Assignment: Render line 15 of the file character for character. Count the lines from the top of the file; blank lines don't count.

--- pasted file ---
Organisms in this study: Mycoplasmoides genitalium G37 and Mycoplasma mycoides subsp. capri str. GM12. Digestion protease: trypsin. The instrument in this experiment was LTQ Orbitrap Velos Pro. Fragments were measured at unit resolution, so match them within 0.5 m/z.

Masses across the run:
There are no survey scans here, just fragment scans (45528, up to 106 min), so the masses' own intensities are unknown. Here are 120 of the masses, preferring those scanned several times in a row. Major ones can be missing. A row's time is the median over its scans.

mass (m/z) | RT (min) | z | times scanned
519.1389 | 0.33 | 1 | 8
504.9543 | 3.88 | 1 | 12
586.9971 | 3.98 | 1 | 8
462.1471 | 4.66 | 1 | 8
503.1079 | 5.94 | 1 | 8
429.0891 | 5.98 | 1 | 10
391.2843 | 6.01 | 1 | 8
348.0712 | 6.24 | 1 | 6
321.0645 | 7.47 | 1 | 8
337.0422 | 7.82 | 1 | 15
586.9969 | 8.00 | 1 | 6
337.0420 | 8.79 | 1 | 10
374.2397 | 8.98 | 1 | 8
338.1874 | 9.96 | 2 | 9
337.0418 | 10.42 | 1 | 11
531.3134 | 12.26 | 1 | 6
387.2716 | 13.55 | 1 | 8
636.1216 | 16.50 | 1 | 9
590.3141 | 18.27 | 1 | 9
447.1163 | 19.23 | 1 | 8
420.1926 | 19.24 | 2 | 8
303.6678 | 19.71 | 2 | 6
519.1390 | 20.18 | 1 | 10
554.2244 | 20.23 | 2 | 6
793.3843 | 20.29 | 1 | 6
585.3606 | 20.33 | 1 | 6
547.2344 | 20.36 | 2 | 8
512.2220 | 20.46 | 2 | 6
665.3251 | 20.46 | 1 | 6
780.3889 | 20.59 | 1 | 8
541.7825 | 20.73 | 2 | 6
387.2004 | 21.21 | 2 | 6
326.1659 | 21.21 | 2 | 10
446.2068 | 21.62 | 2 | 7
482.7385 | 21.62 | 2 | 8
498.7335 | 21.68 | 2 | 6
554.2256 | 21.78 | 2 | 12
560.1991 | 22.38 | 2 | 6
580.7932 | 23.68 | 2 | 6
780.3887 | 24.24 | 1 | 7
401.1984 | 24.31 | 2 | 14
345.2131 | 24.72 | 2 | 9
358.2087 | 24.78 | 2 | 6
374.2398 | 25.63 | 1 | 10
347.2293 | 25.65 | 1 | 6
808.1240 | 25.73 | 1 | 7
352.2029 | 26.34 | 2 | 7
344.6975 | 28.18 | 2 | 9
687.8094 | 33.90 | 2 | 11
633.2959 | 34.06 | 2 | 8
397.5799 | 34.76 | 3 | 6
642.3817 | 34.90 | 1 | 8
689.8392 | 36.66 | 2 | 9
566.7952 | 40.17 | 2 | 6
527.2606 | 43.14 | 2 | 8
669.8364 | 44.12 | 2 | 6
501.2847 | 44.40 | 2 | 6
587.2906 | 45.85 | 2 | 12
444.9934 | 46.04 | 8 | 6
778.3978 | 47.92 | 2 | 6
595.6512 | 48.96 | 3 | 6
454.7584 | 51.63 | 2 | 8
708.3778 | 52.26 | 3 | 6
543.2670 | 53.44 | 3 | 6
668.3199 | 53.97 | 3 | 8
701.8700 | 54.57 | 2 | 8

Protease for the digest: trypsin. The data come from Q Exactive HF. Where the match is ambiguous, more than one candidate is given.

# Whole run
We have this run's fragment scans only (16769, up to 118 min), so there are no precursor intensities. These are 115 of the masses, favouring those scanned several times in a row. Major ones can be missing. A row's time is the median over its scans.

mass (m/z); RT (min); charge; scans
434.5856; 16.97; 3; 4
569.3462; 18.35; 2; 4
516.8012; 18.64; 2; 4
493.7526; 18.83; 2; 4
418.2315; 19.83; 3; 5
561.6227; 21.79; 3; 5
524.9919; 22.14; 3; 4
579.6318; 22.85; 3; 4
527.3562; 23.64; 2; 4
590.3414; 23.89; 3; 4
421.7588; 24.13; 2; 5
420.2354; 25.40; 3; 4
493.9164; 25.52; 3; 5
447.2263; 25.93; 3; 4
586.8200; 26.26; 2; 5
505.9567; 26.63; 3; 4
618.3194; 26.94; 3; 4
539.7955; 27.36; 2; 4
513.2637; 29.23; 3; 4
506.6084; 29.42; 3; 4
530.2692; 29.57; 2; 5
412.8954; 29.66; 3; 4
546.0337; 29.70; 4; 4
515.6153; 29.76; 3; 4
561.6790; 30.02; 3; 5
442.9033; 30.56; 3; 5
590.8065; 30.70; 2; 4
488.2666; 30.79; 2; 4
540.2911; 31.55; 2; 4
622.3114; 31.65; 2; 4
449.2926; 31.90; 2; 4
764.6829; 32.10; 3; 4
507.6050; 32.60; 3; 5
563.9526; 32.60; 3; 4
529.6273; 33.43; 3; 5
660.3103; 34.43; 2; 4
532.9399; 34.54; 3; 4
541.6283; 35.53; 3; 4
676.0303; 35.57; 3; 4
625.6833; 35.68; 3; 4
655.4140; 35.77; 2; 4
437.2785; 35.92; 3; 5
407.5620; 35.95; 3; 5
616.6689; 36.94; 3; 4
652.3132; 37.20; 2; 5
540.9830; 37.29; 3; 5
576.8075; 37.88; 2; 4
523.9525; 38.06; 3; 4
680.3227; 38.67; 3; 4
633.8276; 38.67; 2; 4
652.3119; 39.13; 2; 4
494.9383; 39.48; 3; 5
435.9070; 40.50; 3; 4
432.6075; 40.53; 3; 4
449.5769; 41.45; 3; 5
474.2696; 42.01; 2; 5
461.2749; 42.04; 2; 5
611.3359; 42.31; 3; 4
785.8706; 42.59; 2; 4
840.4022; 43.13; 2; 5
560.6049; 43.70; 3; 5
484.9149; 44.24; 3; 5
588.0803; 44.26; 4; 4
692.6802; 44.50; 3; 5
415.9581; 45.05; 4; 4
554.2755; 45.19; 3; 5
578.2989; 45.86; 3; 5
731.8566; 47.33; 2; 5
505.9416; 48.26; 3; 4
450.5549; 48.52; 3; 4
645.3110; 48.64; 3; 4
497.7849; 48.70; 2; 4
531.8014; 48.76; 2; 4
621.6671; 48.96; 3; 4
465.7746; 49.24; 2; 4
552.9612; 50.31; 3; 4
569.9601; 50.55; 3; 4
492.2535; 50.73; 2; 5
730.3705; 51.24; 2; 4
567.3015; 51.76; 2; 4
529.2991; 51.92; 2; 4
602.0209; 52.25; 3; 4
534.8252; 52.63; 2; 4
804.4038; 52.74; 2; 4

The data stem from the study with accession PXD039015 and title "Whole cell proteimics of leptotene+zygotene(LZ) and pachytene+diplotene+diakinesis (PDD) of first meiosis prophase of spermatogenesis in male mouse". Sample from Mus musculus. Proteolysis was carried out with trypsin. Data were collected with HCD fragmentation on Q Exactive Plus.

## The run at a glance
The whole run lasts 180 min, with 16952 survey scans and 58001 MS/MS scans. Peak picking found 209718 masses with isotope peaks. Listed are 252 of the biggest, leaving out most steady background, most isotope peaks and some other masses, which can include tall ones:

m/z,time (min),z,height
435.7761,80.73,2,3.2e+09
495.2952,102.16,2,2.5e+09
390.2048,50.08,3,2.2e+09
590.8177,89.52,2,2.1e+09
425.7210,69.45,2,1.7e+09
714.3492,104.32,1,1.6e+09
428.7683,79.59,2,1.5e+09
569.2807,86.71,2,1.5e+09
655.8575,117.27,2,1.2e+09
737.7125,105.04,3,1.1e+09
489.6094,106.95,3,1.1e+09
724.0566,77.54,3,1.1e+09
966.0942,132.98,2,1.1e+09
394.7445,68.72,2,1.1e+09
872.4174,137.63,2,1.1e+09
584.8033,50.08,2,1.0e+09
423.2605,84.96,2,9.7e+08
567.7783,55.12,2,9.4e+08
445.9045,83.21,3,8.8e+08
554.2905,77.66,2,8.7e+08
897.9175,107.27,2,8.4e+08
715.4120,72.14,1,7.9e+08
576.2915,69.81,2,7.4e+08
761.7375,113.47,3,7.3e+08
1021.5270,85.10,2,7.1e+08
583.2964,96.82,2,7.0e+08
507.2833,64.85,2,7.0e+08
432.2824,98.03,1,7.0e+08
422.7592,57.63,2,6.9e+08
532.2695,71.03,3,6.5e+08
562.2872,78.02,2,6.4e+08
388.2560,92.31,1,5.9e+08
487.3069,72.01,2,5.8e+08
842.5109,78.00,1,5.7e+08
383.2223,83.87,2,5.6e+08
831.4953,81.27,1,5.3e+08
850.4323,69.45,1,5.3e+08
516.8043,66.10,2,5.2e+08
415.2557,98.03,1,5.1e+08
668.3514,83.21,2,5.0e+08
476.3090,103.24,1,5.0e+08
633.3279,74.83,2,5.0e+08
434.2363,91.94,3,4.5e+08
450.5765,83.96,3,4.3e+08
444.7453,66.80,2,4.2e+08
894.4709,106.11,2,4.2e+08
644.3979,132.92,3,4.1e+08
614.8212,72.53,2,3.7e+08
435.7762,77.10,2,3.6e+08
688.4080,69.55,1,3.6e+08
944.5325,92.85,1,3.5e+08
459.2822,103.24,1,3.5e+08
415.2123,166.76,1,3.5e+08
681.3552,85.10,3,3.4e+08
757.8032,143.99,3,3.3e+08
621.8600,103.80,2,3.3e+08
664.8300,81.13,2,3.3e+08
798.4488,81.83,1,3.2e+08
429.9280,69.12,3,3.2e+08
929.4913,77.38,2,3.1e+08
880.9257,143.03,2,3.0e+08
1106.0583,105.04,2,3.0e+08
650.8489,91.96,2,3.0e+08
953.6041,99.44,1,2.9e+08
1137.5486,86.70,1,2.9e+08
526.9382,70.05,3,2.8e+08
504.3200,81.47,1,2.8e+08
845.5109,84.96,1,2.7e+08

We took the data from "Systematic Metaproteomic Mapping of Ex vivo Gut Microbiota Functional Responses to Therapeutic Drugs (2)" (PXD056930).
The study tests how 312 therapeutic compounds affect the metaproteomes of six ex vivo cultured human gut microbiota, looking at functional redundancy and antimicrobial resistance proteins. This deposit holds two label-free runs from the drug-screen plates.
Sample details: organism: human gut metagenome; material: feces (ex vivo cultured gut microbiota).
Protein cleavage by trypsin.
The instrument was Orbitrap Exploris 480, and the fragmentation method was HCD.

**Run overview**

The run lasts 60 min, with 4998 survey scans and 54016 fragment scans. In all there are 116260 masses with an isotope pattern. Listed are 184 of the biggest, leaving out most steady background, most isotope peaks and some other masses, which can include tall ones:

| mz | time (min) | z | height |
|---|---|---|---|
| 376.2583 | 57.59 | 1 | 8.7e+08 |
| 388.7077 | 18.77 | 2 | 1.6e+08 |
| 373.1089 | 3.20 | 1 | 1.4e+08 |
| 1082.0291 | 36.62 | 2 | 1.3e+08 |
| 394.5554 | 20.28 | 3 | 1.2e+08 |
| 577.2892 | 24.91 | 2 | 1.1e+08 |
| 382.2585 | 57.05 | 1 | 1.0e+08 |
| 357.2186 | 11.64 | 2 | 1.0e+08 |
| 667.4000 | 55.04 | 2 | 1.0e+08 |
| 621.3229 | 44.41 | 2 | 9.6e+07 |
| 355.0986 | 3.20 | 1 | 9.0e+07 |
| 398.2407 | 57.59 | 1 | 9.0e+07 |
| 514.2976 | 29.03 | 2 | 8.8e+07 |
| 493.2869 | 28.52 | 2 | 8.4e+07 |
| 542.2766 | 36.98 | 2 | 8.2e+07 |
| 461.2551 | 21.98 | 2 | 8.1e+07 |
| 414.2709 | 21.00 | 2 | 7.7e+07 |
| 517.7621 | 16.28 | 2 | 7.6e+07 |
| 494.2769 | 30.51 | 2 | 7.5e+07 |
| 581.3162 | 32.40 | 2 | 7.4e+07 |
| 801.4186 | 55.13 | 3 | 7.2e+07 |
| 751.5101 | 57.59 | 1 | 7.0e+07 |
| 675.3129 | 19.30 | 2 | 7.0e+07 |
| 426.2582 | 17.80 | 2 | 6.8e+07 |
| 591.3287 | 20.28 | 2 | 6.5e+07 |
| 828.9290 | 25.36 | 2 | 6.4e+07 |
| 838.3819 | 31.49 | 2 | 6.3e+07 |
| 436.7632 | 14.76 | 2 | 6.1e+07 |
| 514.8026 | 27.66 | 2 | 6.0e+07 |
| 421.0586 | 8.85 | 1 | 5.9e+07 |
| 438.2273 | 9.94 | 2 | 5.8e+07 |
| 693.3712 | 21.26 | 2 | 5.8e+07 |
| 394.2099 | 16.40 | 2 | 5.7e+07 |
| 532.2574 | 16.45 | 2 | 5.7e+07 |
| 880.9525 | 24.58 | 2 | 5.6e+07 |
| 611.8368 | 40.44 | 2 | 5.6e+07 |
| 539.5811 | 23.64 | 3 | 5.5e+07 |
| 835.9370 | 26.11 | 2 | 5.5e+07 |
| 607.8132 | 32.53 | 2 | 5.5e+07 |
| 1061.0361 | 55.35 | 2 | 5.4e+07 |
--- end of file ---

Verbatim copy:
586.9969 | 8.00 | 1 | 6